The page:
"Become a Parable"

Uploaded by centexmcc on 17.06.2012

The observation was once made that "next to food and drink, our most basic human need is story."
And Jesus frequently used stories in the form of parables to teach spiritual truths to the crowds who were drawn to him.
Someone said that he told so many parables that he became one. Take for example, this morning's parable about the mustard seed.
Most of us are familiar with it. The tiny mustard seed grows into a large bush and shelters the birds.
Except the authors of the Gospels of Matthew and Luke said the seed grew into a large tree.
And to complicate matters even more, the Gospel of Thomas claims it only grew into a large plant.
I suspect that the original parable portrayed a large mustard plant, and it was probably intended as a parody to a similar story found in the book of Ezekiel.
In the Ezekiel story a tender sprig is broken off from a tall and mighty cedar, planted on a lofty mountain,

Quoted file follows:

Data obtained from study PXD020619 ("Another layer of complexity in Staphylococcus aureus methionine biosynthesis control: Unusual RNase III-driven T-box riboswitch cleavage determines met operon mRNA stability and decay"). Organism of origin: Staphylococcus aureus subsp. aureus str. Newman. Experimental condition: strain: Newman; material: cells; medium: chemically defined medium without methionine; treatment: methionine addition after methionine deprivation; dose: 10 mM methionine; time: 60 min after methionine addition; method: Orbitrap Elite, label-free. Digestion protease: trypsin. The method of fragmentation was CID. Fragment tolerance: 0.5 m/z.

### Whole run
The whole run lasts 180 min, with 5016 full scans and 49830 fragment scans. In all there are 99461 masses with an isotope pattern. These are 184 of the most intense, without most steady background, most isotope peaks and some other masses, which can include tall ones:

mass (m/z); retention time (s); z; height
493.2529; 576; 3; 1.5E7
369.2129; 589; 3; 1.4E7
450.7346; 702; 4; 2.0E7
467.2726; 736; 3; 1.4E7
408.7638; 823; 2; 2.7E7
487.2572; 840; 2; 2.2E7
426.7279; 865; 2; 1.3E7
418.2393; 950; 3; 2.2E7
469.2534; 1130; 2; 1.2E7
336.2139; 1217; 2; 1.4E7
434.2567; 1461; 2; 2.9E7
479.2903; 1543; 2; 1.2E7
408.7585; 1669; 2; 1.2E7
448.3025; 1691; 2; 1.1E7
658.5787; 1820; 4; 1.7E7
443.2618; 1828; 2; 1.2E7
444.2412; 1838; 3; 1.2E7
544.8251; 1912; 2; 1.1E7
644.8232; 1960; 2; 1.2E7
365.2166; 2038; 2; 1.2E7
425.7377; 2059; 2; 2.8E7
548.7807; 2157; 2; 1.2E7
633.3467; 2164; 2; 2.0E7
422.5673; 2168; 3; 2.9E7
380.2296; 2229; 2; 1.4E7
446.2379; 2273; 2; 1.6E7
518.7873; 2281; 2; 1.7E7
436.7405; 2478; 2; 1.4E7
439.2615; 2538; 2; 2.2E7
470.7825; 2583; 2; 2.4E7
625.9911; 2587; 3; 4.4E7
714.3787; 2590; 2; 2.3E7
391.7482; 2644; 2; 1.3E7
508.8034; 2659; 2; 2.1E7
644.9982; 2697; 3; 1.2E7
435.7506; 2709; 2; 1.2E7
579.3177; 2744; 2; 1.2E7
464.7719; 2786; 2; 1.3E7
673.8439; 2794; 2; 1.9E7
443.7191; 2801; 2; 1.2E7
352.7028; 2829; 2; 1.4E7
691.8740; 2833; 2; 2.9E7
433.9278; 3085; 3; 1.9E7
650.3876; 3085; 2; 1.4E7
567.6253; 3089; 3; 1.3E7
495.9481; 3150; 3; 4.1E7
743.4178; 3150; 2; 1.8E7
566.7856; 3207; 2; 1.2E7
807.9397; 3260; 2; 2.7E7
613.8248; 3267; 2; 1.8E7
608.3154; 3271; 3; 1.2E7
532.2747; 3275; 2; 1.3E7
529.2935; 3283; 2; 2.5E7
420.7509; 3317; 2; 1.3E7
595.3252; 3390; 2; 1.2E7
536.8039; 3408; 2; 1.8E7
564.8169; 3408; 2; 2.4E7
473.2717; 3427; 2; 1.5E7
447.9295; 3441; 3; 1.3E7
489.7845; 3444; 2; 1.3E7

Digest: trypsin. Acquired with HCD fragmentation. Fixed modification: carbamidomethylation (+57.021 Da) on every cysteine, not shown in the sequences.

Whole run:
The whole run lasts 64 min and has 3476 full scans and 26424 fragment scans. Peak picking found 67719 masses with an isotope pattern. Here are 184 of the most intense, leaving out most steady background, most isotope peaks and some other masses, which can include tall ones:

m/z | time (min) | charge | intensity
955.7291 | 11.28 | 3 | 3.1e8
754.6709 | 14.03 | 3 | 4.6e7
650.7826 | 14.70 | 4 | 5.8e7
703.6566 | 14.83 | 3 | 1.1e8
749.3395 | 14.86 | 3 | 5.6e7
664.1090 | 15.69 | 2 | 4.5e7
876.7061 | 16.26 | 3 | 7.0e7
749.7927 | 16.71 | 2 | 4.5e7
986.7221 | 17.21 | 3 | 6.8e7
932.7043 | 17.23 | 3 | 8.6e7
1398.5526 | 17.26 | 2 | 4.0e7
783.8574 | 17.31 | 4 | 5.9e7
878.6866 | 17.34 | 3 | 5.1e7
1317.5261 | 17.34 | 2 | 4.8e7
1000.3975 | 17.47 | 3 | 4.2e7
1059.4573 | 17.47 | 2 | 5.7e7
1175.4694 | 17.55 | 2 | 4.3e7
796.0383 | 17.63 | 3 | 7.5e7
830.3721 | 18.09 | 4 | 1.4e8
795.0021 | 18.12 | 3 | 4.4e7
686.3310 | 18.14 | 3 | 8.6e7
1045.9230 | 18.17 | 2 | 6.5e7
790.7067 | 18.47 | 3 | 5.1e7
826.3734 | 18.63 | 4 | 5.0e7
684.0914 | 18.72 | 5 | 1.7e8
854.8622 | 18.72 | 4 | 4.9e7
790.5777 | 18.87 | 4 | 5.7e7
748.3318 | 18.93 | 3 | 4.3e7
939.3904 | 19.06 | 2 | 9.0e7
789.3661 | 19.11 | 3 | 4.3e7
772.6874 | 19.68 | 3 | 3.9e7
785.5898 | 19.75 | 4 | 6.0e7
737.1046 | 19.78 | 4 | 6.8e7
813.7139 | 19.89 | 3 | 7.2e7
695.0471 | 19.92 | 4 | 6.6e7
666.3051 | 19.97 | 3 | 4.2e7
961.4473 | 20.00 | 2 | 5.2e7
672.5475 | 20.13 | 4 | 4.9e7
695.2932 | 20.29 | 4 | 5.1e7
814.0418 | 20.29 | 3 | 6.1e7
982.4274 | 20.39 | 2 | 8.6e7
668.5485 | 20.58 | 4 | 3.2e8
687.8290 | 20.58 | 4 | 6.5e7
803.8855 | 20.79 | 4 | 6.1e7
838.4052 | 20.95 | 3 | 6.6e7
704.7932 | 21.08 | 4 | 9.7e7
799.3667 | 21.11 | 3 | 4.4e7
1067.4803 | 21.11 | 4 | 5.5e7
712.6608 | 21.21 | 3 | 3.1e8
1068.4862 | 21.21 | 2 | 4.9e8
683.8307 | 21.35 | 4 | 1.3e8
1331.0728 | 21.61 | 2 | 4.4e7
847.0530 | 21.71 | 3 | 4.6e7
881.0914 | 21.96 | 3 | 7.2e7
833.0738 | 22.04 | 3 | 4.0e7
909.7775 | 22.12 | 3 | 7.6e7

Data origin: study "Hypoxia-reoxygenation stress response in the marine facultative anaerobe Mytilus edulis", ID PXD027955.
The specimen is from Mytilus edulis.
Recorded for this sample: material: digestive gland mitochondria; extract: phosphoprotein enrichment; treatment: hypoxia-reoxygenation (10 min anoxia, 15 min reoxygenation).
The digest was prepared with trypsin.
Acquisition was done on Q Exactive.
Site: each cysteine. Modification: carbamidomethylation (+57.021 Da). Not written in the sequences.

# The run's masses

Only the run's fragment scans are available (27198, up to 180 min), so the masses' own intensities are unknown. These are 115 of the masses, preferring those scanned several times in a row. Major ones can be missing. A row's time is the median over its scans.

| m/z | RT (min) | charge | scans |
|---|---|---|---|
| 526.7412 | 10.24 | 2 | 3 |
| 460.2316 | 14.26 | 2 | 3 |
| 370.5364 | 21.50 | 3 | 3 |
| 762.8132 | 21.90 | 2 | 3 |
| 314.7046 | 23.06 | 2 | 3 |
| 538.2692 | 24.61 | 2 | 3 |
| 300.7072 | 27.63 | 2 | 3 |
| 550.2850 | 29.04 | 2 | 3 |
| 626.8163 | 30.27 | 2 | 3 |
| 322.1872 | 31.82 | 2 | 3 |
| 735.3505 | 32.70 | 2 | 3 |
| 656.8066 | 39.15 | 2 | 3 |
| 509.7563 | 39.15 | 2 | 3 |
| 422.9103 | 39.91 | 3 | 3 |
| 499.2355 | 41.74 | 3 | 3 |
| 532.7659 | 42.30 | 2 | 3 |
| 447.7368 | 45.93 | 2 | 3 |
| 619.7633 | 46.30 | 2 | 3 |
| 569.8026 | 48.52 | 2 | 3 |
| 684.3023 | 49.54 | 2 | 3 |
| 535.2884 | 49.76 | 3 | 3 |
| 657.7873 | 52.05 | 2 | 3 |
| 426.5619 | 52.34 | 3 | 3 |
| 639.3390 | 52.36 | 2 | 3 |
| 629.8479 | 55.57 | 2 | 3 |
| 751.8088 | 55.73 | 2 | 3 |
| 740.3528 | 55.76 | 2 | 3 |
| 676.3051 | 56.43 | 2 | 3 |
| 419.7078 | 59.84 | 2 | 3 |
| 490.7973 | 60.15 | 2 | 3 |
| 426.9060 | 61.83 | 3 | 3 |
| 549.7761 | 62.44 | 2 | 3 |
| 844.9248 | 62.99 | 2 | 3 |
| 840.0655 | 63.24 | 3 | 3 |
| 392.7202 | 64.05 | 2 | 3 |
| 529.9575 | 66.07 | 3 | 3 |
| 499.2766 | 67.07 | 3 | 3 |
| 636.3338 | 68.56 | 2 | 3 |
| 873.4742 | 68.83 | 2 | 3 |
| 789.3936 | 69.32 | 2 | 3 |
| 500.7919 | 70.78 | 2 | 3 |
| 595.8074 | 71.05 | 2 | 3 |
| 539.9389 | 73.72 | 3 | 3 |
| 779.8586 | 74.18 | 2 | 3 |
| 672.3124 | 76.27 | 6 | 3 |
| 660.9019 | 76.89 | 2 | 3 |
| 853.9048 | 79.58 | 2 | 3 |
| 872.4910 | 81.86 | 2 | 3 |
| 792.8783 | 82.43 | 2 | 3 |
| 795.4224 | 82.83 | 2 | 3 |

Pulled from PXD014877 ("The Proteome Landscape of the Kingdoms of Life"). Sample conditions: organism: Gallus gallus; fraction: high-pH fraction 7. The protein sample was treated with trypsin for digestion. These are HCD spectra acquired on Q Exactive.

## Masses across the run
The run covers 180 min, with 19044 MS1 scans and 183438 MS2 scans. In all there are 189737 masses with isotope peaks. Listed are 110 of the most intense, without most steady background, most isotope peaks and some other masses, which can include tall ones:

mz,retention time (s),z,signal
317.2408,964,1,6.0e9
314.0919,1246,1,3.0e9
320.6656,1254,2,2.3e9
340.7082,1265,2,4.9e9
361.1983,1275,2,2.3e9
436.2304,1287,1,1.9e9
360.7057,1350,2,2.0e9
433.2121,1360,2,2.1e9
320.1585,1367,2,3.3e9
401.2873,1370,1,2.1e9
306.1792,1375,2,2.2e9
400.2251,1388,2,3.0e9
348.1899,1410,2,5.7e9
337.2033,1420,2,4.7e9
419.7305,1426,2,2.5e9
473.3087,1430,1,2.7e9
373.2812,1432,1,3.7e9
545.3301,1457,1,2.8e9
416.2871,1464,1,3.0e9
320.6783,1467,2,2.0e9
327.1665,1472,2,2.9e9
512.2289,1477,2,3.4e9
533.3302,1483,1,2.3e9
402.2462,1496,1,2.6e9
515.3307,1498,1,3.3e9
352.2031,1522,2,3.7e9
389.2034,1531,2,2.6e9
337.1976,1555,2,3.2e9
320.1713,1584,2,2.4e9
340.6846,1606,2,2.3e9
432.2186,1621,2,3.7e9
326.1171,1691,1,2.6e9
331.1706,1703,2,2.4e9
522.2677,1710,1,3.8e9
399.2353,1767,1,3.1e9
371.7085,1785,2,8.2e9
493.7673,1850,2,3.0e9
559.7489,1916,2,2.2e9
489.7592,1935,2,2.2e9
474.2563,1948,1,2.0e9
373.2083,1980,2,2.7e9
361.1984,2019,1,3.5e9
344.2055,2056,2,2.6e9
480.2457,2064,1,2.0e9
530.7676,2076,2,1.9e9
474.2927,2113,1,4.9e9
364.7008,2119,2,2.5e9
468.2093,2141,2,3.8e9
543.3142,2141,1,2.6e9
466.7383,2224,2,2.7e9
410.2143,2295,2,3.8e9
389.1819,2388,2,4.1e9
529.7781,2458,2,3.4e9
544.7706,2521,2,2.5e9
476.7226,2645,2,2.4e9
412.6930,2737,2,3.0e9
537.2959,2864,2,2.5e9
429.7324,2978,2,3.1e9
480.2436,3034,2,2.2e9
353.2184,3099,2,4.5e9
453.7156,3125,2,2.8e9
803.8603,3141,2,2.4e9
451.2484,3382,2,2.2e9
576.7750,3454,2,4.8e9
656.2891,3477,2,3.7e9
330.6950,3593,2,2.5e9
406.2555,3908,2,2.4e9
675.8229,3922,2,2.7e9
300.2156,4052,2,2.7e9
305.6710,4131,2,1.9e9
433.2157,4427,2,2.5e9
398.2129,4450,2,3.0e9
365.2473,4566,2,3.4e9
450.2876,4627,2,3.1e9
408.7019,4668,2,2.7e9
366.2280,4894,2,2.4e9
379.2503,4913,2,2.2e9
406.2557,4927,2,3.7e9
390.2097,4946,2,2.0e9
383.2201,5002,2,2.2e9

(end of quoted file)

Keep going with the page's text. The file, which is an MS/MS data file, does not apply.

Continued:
and it grows into a huge tree that offers shade and shelter to every kind of bird that exists.
A similar story found in the Book of Daniel describes an even greater wonder with a tree that "reached to heaven and was visible to the end of the whole earth."
Jesus' audience, probably expecting a story of these sorts, was no doubt surprised – maybe even offended –
to hear a tale, instead, of the Realm of God compared to a tiny mustard seed that grows into a large plant.
You see, the mustard plant was not only not a "sweet little" image, it wasn't even a neutral image.
Mustard was described as a weed that can take over a garden before you knew it. And the last thing a farmer would do would be to plant a weed that would attract birds to the crops.
Comparing the Dominion of God to a weed instead of a lofty cedar would have been almost insulting to the audience. And so the parable speaks to me on several different levels.
First, the realm of God and those people who operate within that realm are not what we would expect.
As I said, the crowds, no doubt, expected to hear a story about a great and towering tree, a tree as tall as the heavens whose branches reached across the world.
But what they got from Jesus, instead, was a mustard plant, an insignificant nuisance, a weed.
If it's true that Jesus became a parable, then I suspect he became the parable of the mustard seed.
People were looking for a great and mighty messiah who would ride in on a warhorse, prepared to overthrow the Roman Empire.
Even today, we still look for that in our image of God. We search the heavens for a mighty and powerful deity who will destroy everything that stands in our way.